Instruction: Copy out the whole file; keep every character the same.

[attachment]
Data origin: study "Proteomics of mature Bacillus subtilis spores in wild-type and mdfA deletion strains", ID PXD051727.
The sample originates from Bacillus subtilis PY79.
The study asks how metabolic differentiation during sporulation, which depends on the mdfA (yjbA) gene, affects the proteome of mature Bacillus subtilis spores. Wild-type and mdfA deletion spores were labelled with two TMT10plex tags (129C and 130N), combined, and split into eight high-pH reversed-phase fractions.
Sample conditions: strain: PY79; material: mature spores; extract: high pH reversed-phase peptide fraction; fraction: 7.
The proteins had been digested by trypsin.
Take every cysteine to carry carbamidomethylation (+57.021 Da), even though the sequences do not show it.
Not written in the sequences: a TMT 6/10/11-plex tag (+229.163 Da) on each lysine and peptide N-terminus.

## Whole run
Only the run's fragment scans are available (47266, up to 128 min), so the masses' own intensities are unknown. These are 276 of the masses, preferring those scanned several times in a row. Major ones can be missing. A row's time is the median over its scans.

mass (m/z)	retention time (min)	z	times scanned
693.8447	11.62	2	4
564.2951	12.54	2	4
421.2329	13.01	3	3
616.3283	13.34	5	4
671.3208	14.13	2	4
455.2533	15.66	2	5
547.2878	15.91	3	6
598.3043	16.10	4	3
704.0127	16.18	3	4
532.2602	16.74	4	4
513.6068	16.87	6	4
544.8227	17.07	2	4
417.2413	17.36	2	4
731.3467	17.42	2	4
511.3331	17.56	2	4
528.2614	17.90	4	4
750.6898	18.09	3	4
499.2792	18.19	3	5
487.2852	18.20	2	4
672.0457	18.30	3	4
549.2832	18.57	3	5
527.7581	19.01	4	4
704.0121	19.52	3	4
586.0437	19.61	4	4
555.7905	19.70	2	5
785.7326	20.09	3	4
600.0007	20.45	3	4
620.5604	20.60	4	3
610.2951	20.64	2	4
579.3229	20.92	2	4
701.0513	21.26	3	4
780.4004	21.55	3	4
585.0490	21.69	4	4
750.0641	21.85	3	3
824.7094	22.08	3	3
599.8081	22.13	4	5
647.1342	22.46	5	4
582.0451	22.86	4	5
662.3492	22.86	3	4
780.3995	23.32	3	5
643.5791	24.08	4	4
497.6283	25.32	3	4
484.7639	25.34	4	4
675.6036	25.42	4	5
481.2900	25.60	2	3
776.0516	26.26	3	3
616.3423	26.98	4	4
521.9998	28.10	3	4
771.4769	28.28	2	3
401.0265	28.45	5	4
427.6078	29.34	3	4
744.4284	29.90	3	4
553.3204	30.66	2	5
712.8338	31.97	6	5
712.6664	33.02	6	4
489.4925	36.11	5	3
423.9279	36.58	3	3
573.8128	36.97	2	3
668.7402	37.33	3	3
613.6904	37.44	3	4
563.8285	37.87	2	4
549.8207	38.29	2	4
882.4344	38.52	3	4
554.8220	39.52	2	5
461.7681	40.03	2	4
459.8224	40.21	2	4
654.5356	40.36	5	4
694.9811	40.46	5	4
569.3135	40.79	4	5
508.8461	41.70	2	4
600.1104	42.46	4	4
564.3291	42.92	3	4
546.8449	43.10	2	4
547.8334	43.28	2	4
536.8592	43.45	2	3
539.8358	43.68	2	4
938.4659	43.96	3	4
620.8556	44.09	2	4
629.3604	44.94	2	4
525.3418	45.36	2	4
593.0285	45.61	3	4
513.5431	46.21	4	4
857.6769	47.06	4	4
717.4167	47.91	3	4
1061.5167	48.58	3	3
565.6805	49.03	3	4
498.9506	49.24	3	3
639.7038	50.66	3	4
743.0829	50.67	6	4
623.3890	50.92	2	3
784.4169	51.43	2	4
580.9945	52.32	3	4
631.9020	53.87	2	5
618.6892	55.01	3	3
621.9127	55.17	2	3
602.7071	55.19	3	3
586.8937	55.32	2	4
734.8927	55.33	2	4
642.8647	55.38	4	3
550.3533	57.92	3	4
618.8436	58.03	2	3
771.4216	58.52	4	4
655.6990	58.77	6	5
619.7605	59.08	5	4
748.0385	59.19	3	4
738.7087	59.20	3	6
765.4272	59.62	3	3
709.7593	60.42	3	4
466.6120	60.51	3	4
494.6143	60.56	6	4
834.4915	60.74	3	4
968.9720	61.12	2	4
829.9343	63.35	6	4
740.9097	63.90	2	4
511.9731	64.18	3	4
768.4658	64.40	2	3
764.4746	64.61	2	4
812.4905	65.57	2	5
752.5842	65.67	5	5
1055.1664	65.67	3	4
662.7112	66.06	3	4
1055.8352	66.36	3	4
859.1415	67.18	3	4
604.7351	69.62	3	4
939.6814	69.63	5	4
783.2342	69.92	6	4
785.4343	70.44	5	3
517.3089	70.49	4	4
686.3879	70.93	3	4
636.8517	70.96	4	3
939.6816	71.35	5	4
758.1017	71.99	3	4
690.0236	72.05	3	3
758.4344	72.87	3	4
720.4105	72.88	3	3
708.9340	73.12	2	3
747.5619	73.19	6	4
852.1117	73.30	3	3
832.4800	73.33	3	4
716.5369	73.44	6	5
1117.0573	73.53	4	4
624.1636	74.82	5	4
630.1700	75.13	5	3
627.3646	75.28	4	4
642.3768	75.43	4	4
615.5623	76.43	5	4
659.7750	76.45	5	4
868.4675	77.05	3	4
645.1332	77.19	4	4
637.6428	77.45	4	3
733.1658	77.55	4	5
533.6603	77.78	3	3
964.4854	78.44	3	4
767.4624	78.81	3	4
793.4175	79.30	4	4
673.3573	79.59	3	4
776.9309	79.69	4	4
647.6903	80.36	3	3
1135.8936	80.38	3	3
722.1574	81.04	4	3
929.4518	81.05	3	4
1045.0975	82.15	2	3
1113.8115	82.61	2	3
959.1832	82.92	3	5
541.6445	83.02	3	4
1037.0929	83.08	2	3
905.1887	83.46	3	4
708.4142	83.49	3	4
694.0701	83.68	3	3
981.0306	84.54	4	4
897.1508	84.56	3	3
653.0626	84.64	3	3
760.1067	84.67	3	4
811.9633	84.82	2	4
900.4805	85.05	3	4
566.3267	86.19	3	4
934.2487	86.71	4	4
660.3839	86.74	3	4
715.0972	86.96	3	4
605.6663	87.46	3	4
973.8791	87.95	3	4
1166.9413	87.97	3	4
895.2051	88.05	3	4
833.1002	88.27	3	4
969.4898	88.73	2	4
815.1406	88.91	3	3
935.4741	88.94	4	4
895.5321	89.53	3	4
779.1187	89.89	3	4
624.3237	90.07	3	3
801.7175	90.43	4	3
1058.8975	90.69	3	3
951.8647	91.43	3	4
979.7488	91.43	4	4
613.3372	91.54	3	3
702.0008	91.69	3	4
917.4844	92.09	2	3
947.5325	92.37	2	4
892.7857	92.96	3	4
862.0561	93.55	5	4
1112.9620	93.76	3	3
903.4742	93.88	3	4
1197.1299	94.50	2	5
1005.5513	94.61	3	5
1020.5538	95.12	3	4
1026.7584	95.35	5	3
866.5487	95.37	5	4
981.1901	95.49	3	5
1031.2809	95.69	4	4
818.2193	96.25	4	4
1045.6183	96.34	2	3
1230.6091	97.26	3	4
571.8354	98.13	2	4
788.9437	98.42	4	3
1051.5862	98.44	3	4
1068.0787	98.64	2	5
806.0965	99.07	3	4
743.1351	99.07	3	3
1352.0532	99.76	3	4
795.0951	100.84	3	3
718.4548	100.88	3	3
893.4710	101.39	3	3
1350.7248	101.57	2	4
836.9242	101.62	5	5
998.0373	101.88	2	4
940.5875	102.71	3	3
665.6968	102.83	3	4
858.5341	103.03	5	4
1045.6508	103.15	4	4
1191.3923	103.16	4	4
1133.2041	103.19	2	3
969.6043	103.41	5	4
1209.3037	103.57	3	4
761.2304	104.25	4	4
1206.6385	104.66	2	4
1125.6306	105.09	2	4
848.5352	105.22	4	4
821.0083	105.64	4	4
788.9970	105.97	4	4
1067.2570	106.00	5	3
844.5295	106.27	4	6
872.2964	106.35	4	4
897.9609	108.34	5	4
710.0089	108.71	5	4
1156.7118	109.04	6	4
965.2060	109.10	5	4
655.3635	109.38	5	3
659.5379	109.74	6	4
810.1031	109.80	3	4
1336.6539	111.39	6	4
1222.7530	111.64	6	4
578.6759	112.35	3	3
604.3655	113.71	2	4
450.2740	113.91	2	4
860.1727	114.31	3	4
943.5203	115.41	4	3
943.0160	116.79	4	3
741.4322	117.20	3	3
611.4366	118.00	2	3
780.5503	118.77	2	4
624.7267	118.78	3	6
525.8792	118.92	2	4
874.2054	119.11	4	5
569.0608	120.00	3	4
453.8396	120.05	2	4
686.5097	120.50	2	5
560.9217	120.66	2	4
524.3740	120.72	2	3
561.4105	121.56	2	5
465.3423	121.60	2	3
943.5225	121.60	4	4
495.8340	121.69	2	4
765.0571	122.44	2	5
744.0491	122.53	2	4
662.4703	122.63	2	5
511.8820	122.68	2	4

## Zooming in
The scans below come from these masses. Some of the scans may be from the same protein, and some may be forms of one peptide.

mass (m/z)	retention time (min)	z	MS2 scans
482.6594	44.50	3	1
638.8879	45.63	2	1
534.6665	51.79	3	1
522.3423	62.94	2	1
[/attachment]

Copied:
Data origin: study "Proteomics of mature Bacillus subtilis spores in wild-type and mdfA deletion strains", ID PXD051727.
The sample originates from Bacillus subtilis PY79.
The study asks how metabolic differentiation during sporulation, which depends on the mdfA (yjbA) gene, affects the proteome of mature Bacillus subtilis spores. Wild-type and mdfA deletion spores were labelled with two TMT10plex tags (129C and 130N), combined, and split into eight high-pH reversed-phase fractions.
Sample conditions: strain: PY79; material: mature spores; extract: high pH reversed-phase peptide fraction; fraction: 7.
The proteins had been digested by trypsin.
Take every cysteine to carry carbamidomethylation (+57.021 Da), even though the sequences do not show it.
Not written in the sequences: a TMT 6/10/11-plex tag (+229.163 Da) on each lysine and peptide N-terminus.

## Whole run
Only the run's fragment scans are available (47266, up to 128 min), so the masses' own intensities are unknown. These are 276 of the masses, preferring those scanned several times in a row. Major ones can be missing. A row's time is the median over its scans.

mass (m/z)	retention time (min)	z	times scanned
693.8447	11.62	2	4
564.2951	12.54	2	4
421.2329	13.01	3	3
616.3283	13.34	5	4
671.3208	14.13	2	4
455.2533	15.66	2	5
547.2878	15.91	3	6
598.3043	16.10	4	3
704.0127	16.18	3	4
532.2602	16.74	4	4
513.6068	16.87	6	4
544.8227	17.07	2	4
417.2413	17.36	2	4
731.3467	17.42	2	4
511.3331	17.56	2	4
528.2614	17.90	4	4
750.6898	18.09	3	4
499.2792	18.19	3	5
487.2852	18.20	2	4
672.0457	18.30	3	4
549.2832	18.57	3	5
527.7581	19.01	4	4
704.0121	19.52	3	4
586.0437	19.61	4	4
555.7905	19.70	2	5
785.7326	20.09	3	4
600.0007	20.45	3	4
620.5604	20.60	4	3
610.2951	20.64	2	4
579.3229	20.92	2	4
701.0513	21.26	3	4
780.4004	21.55	3	4
585.0490	21.69	4	4
750.0641	21.85	3	3
824.7094	22.08	3	3
599.8081	22.13	4	5
647.1342	22.46	5	4
582.0451	22.86	4	5
662.3492	22.86	3	4
780.3995	23.32	3	5
643.5791	24.08	4	4
497.6283	25.32	3	4
484.7639	25.34	4	4
675.6036	25.42	4	5
481.2900	25.60	2	3
776.0516	26.26	3	3
616.3423	26.98	4	4
521.9998	28.10	3	4
771.4769	28.28	2	3
401.0265	28.45	5	4
427.6078	29.34	3	4
744.4284	29.90	3	4
553.3204	30.66	2	5
712.8338	31.97	6	5
712.6664	33.02	6	4
489.4925	36.11	5	3
423.9279	36.58	3	3
573.8128	36.97	2	3
668.7402	37.33	3	3
613.6904	37.44	3	4
563.8285	37.87	2	4
549.8207	38.29	2	4
882.4344	38.52	3	4
554.8220	39.52	2	5
461.7681	40.03	2	4
459.8224	40.21	2	4
654.5356	40.36	5	4
694.9811	40.46	5	4
569.3135	40.79	4	5
508.8461	41.70	2	4
600.1104	42.46	4	4
564.3291	42.92	3	4
546.8449	43.10	2	4
547.8334	43.28	2	4
536.8592	43.45	2	3
539.8358	43.68	2	4
938.4659	43.96	3	4
620.8556	44.09	2	4
629.3604	44.94	2	4
525.3418	45.36	2	4
593.0285	45.61	3	4
513.5431	46.21	4	4
857.6769	47.06	4	4
717.4167	47.91	3	4
1061.5167	48.58	3	3
565.6805	49.03	3	4
498.9506	49.24	3	3
639.7038	50.66	3	4
743.0829	50.67	6	4
623.3890	50.92	2	3
784.4169	51.43	2	4
580.9945	52.32	3	4
631.9020	53.87	2	5
618.6892	55.01	3	3
621.9127	55.17	2	3
602.7071	55.19	3	3
586.8937	55.32	2	4
734.8927	55.33	2	4
642.8647	55.38	4	3
550.3533	57.92	3	4
618.8436	58.03	2	3
771.4216	58.52	4	4
655.6990	58.77	6	5
619.7605	59.08	5	4
748.0385	59.19	3	4
738.7087	59.20	3	6
765.4272	59.62	3	3
709.7593	60.42	3	4
466.6120	60.51	3	4
494.6143	60.56	6	4
834.4915	60.74	3	4
968.9720	61.12	2	4
829.9343	63.35	6	4
740.9097	63.90	2	4
511.9731	64.18	3	4
768.4658	64.40	2	3
764.4746	64.61	2	4
812.4905	65.57	2	5
752.5842	65.67	5	5
1055.1664	65.67	3	4
662.7112	66.06	3	4
1055.8352	66.36	3	4
859.1415	67.18	3	4
604.7351	69.62	3	4
939.6814	69.63	5	4
783.2342	69.92	6	4
785.4343	70.44	5	3
517.3089	70.49	4	4
686.3879	70.93	3	4
636.8517	70.96	4	3
939.6816	71.35	5	4
758.1017	71.99	3	4
690.0236	72.05	3	3
758.4344	72.87	3	4
720.4105	72.88	3	3
708.9340	73.12	2	3
747.5619	73.19	6	4
852.1117	73.30	3	3
832.4800	73.33	3	4
716.5369	73.44	6	5
1117.0573	73.53	4	4
624.1636	74.82	5	4
630.1700	75.13	5	3
627.3646	75.28	4	4
642.3768	75.43	4	4
615.5623	76.43	5	4
659.7750	76.45	5	4
868.4675	77.05	3	4
645.1332	77.19	4	4
637.6428	77.45	4	3
733.1658	77.55	4	5
533.6603	77.78	3	3
964.4854	78.44	3	4
767.4624	78.81	3	4
793.4175	79.30	4	4
673.3573	79.59	3	4
776.9309	79.69	4	4
647.6903	80.36	3	3
1135.8936	80.38	3	3
722.1574	81.04	4	3
929.4518	81.05	3	4
1045.0975	82.15	2	3
1113.8115	82.61	2	3
959.1832	82.92	3	5
541.6445	83.02	3	4
1037.0929	83.08	2	3
905.1887	83.46	3	4
708.4142	83.49	3	4
694.0701	83.68	3	3
981.0306	84.54	4	4
897.1508	84.56	3	3
653.0626	84.64	3	3
760.1067	84.67	3	4
811.9633	84.82	2	4
900.4805	85.05	3	4
566.3267	86.19	3	4
934.2487	86.71	4	4
660.3839	86.74	3	4
715.0972	86.96	3	4
605.6663	87.46	3	4
973.8791	87.95	3	4
1166.9413	87.97	3	4
895.2051	88.05	3	4
833.1002	88.27	3	4
969.4898	88.73	2	4
815.1406	88.91	3	3
935.4741	88.94	4	4
895.5321	89.53	3	4
779.1187	89.89	3	4
624.3237	90.07	3	3
801.7175	90.43	4	3
1058.8975	90.69	3	3
951.8647	91.43	3	4
979.7488	91.43	4	4
613.3372	91.54	3	3
702.0008	91.69	3	4
917.4844	92.09	2	3
947.5325	92.37	2	4
892.7857	92.96	3	4
862.0561	93.55	5	4
1112.9620	93.76	3	3
903.4742	93.88	3	4
1197.1299	94.50	2	5
1005.5513	94.61	3	5
1020.5538	95.12	3	4
1026.7584	95.35	5	3
866.5487	95.37	5	4
981.1901	95.49	3	5
1031.2809	95.69	4	4
818.2193	96.25	4	4
1045.6183	96.34	2	3
1230.6091	97.26	3	4
571.8354	98.13	2	4
788.9437	98.42	4	3
1051.5862	98.44	3	4
1068.0787	98.64	2	5
806.0965	99.07	3	4
743.1351	99.07	3	3
1352.0532	99.76	3	4
795.0951	100.84	3	3
718.4548	100.88	3	3
893.4710	101.39	3	3
1350.7248	101.57	2	4
836.9242	101.62	5	5
998.0373	101.88	2	4
940.5875	102.71	3	3
665.6968	102.83	3	4
858.5341	103.03	5	4
1045.6508	103.15	4	4
1191.3923	103.16	4	4
1133.2041	103.19	2	3
969.6043	103.41	5	4
1209.3037	103.57	3	4
761.2304	104.25	4	4
1206.6385	104.66	2	4
1125.6306	105.09	2	4
848.5352	105.22	4	4
821.0083	105.64	4	4
788.9970	105.97	4	4
1067.2570	106.00	5	3
844.5295	106.27	4	6
872.2964	106.35	4	4
897.9609	108.34	5	4
710.0089	108.71	5	4
1156.7118	109.04	6	4
965.2060	109.10	5	4
655.3635	109.38	5	3
659.5379	109.74	6	4
810.1031	109.80	3	4
1336.6539	111.39	6	4
1222.7530	111.64	6	4
578.6759	112.35	3	3
604.3655	113.71	2	4
450.2740	113.91	2	4
860.1727	114.31	3	4
943.5203	115.41	4	3
943.0160	116.79	4	3
741.4322	117.20	3	3
611.4366	118.00	2	3
780.5503	118.77	2	4
624.7267	118.78	3	6
525.8792	118.92	2	4
874.2054	119.11	4	5
569.0608	120.00	3	4
453.8396	120.05	2	4
686.5097	120.50	2	5
560.9217	120.66	2	4
524.3740	120.72	2	3
561.4105	121.56	2	5
465.3423	121.60	2	3
943.5225	121.60	4	4
495.8340	121.69	2	4
765.0571	122.44	2	5
744.0491	122.53	2	4
662.4703	122.63	2	5
511.8820	122.68	2	4

## Zooming in
The scans below come from these masses. Some of the scans may be from the same protein, and some may be forms of one peptide.

mass (m/z)	retention time (min)	z	MS2 scans
482.6594	44.50	3	1
638.8879	45.63	2	1
534.6665	51.79	3	1
522.3423	62.94	2	1